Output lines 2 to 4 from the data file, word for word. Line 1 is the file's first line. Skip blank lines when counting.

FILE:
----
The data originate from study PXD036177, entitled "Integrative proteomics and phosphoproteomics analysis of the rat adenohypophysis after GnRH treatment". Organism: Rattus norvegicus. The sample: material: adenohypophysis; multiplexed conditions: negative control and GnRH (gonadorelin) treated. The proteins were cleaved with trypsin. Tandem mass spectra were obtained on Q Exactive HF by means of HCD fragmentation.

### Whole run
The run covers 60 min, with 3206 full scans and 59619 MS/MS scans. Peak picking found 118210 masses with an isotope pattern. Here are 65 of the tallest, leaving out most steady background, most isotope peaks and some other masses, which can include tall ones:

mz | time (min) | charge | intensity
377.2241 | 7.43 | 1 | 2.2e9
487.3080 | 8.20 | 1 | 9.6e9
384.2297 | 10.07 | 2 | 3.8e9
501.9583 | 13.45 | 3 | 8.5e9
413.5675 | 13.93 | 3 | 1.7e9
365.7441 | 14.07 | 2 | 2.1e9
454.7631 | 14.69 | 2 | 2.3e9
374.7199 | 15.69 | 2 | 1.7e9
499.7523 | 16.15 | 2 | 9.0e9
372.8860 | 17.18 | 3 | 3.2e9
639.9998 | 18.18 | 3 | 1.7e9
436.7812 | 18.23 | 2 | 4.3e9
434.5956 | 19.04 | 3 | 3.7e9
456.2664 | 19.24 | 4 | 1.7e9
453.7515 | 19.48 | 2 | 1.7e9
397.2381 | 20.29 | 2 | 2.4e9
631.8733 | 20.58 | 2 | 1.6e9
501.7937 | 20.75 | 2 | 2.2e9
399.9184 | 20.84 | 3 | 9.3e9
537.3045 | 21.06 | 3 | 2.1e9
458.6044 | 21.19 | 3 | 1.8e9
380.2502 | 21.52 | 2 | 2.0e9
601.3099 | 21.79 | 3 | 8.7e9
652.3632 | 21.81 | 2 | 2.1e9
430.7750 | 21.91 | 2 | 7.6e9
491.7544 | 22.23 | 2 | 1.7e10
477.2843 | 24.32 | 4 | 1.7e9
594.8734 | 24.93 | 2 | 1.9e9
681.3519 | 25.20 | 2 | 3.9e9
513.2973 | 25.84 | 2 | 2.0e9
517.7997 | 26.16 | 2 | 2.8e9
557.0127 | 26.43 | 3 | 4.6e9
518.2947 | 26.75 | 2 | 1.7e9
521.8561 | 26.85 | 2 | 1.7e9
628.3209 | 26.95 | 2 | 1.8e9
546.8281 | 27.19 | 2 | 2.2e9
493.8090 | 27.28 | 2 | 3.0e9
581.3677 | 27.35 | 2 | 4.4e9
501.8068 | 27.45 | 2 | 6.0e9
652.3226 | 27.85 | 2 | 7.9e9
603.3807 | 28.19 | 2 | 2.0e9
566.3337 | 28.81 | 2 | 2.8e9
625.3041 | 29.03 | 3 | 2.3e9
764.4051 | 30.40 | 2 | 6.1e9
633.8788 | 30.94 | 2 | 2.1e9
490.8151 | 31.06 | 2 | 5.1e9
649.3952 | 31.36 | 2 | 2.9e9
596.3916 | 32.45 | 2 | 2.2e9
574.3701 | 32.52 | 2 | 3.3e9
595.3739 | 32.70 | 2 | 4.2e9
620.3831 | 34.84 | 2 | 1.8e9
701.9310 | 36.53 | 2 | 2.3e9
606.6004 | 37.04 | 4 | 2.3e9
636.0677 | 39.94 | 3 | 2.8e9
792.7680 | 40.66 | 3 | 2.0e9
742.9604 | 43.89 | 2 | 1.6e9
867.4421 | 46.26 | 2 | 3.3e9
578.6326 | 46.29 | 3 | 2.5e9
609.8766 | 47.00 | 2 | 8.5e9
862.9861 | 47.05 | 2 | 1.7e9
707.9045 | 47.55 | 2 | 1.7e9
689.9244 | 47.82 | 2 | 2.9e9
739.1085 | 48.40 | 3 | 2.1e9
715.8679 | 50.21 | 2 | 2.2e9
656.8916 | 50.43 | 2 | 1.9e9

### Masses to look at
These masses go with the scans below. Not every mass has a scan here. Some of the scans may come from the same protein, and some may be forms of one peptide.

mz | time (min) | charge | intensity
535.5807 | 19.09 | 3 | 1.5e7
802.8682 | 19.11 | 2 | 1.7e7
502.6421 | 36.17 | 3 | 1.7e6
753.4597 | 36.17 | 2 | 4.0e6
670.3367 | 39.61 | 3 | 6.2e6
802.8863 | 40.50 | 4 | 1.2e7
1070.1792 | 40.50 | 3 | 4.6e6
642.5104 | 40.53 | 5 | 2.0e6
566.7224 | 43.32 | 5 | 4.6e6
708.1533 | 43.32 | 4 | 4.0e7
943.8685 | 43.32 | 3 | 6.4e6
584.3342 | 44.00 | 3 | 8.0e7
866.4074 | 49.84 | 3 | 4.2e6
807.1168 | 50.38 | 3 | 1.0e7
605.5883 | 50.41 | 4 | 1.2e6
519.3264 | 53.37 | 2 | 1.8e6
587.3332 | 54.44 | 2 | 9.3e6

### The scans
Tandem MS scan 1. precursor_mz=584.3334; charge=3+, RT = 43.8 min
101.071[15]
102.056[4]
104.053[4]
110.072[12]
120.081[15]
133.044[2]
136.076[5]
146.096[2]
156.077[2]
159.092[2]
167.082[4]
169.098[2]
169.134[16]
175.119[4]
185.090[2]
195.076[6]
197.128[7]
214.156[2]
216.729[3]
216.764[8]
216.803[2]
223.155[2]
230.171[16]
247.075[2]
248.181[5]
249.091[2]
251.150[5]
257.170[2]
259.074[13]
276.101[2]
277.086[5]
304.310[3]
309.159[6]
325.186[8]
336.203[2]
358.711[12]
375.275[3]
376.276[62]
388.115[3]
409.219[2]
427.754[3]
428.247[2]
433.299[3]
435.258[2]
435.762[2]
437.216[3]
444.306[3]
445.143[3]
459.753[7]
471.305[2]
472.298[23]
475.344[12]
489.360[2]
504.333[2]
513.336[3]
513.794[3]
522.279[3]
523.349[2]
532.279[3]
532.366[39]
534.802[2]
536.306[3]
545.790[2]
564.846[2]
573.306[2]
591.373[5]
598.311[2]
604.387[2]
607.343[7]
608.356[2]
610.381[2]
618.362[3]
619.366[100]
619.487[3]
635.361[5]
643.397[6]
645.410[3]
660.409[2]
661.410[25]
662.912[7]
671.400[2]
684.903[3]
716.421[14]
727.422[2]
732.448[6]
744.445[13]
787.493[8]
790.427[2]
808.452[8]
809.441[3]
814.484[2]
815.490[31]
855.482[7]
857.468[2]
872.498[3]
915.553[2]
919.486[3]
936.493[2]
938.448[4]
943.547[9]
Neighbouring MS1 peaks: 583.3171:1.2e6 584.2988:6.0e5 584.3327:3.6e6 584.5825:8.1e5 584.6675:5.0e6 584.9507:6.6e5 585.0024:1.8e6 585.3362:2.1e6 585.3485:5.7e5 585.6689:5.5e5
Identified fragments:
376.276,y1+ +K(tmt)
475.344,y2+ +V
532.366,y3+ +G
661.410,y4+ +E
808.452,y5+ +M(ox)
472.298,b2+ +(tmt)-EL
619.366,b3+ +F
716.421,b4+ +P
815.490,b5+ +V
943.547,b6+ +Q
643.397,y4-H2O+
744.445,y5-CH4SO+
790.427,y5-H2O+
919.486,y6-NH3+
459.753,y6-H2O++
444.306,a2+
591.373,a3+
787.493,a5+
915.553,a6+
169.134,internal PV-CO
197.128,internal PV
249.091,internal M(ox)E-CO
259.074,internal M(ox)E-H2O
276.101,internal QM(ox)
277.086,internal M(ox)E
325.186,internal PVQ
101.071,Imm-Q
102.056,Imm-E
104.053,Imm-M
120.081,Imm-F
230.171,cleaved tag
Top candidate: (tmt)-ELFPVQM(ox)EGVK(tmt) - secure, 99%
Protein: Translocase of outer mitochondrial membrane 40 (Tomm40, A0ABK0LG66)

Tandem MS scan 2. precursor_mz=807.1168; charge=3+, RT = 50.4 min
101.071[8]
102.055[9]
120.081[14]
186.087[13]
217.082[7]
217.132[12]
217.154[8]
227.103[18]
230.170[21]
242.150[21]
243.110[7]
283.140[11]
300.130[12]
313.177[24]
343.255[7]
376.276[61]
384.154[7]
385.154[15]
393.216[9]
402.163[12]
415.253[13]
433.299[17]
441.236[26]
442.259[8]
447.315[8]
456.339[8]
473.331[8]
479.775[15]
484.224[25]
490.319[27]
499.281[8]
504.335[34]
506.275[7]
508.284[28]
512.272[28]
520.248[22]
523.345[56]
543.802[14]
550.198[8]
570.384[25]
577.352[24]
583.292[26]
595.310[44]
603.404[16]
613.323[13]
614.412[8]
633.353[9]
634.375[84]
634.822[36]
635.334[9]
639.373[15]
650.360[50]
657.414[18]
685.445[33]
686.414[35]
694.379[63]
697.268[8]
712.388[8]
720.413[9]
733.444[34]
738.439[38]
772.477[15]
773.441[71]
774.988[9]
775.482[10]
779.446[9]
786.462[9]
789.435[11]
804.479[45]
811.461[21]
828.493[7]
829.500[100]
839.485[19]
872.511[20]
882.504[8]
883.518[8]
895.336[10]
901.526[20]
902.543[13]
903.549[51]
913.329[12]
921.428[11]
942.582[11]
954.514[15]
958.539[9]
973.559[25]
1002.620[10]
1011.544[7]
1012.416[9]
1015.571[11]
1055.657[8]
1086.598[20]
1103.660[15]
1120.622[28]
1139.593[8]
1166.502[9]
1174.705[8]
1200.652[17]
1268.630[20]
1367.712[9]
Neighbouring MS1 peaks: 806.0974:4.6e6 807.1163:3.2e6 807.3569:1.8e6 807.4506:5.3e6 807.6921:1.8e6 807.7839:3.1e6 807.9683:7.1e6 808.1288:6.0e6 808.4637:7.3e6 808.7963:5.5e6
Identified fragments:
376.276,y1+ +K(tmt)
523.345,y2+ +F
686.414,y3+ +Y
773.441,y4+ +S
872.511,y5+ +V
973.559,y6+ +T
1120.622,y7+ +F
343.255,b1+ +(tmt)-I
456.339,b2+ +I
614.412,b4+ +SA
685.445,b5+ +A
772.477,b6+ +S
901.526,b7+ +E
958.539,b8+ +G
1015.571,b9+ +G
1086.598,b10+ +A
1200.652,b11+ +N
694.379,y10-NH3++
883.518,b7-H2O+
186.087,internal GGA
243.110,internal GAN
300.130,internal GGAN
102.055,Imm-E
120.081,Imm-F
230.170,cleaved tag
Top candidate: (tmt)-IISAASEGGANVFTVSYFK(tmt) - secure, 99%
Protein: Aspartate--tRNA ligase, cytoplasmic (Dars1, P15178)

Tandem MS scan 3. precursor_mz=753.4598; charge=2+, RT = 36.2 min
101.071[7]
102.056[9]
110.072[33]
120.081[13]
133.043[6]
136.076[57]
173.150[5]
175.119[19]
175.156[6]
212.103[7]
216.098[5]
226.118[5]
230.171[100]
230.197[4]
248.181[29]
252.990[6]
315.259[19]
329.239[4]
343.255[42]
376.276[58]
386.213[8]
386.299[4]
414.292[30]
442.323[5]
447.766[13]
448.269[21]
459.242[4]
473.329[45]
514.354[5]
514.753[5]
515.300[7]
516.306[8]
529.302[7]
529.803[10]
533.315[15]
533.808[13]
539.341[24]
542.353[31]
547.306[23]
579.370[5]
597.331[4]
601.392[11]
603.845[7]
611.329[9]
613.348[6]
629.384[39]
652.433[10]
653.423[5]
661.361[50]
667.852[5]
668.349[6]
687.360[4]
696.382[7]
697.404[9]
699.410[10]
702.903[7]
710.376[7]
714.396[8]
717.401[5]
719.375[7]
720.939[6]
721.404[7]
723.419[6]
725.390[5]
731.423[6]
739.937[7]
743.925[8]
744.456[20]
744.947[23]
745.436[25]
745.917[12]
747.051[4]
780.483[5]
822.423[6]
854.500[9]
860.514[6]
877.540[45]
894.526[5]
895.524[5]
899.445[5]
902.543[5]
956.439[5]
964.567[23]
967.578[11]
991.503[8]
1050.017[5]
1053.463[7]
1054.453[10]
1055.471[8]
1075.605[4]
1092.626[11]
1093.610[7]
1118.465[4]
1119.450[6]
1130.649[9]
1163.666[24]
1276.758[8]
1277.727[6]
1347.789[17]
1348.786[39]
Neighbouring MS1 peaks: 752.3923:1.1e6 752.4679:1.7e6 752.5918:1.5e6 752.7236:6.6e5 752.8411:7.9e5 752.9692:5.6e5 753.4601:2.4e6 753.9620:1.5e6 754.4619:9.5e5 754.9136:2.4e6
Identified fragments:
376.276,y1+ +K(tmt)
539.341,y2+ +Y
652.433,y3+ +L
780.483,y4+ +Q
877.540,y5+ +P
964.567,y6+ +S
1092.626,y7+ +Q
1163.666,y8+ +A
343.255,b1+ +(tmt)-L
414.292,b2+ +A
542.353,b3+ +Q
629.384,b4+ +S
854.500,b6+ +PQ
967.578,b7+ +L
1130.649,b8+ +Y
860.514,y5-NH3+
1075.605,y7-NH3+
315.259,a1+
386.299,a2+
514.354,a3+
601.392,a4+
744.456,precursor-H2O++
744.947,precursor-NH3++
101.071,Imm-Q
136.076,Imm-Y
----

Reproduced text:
### Whole run
The run covers 60 min, with 3206 full scans and 59619 MS/MS scans. Peak picking found 118210 masses with an isotope pattern. Here are 65 of the tallest, leaving out most steady background, most isotope peaks and some other masses, which can include tall ones:

mz | time (min) | charge | intensity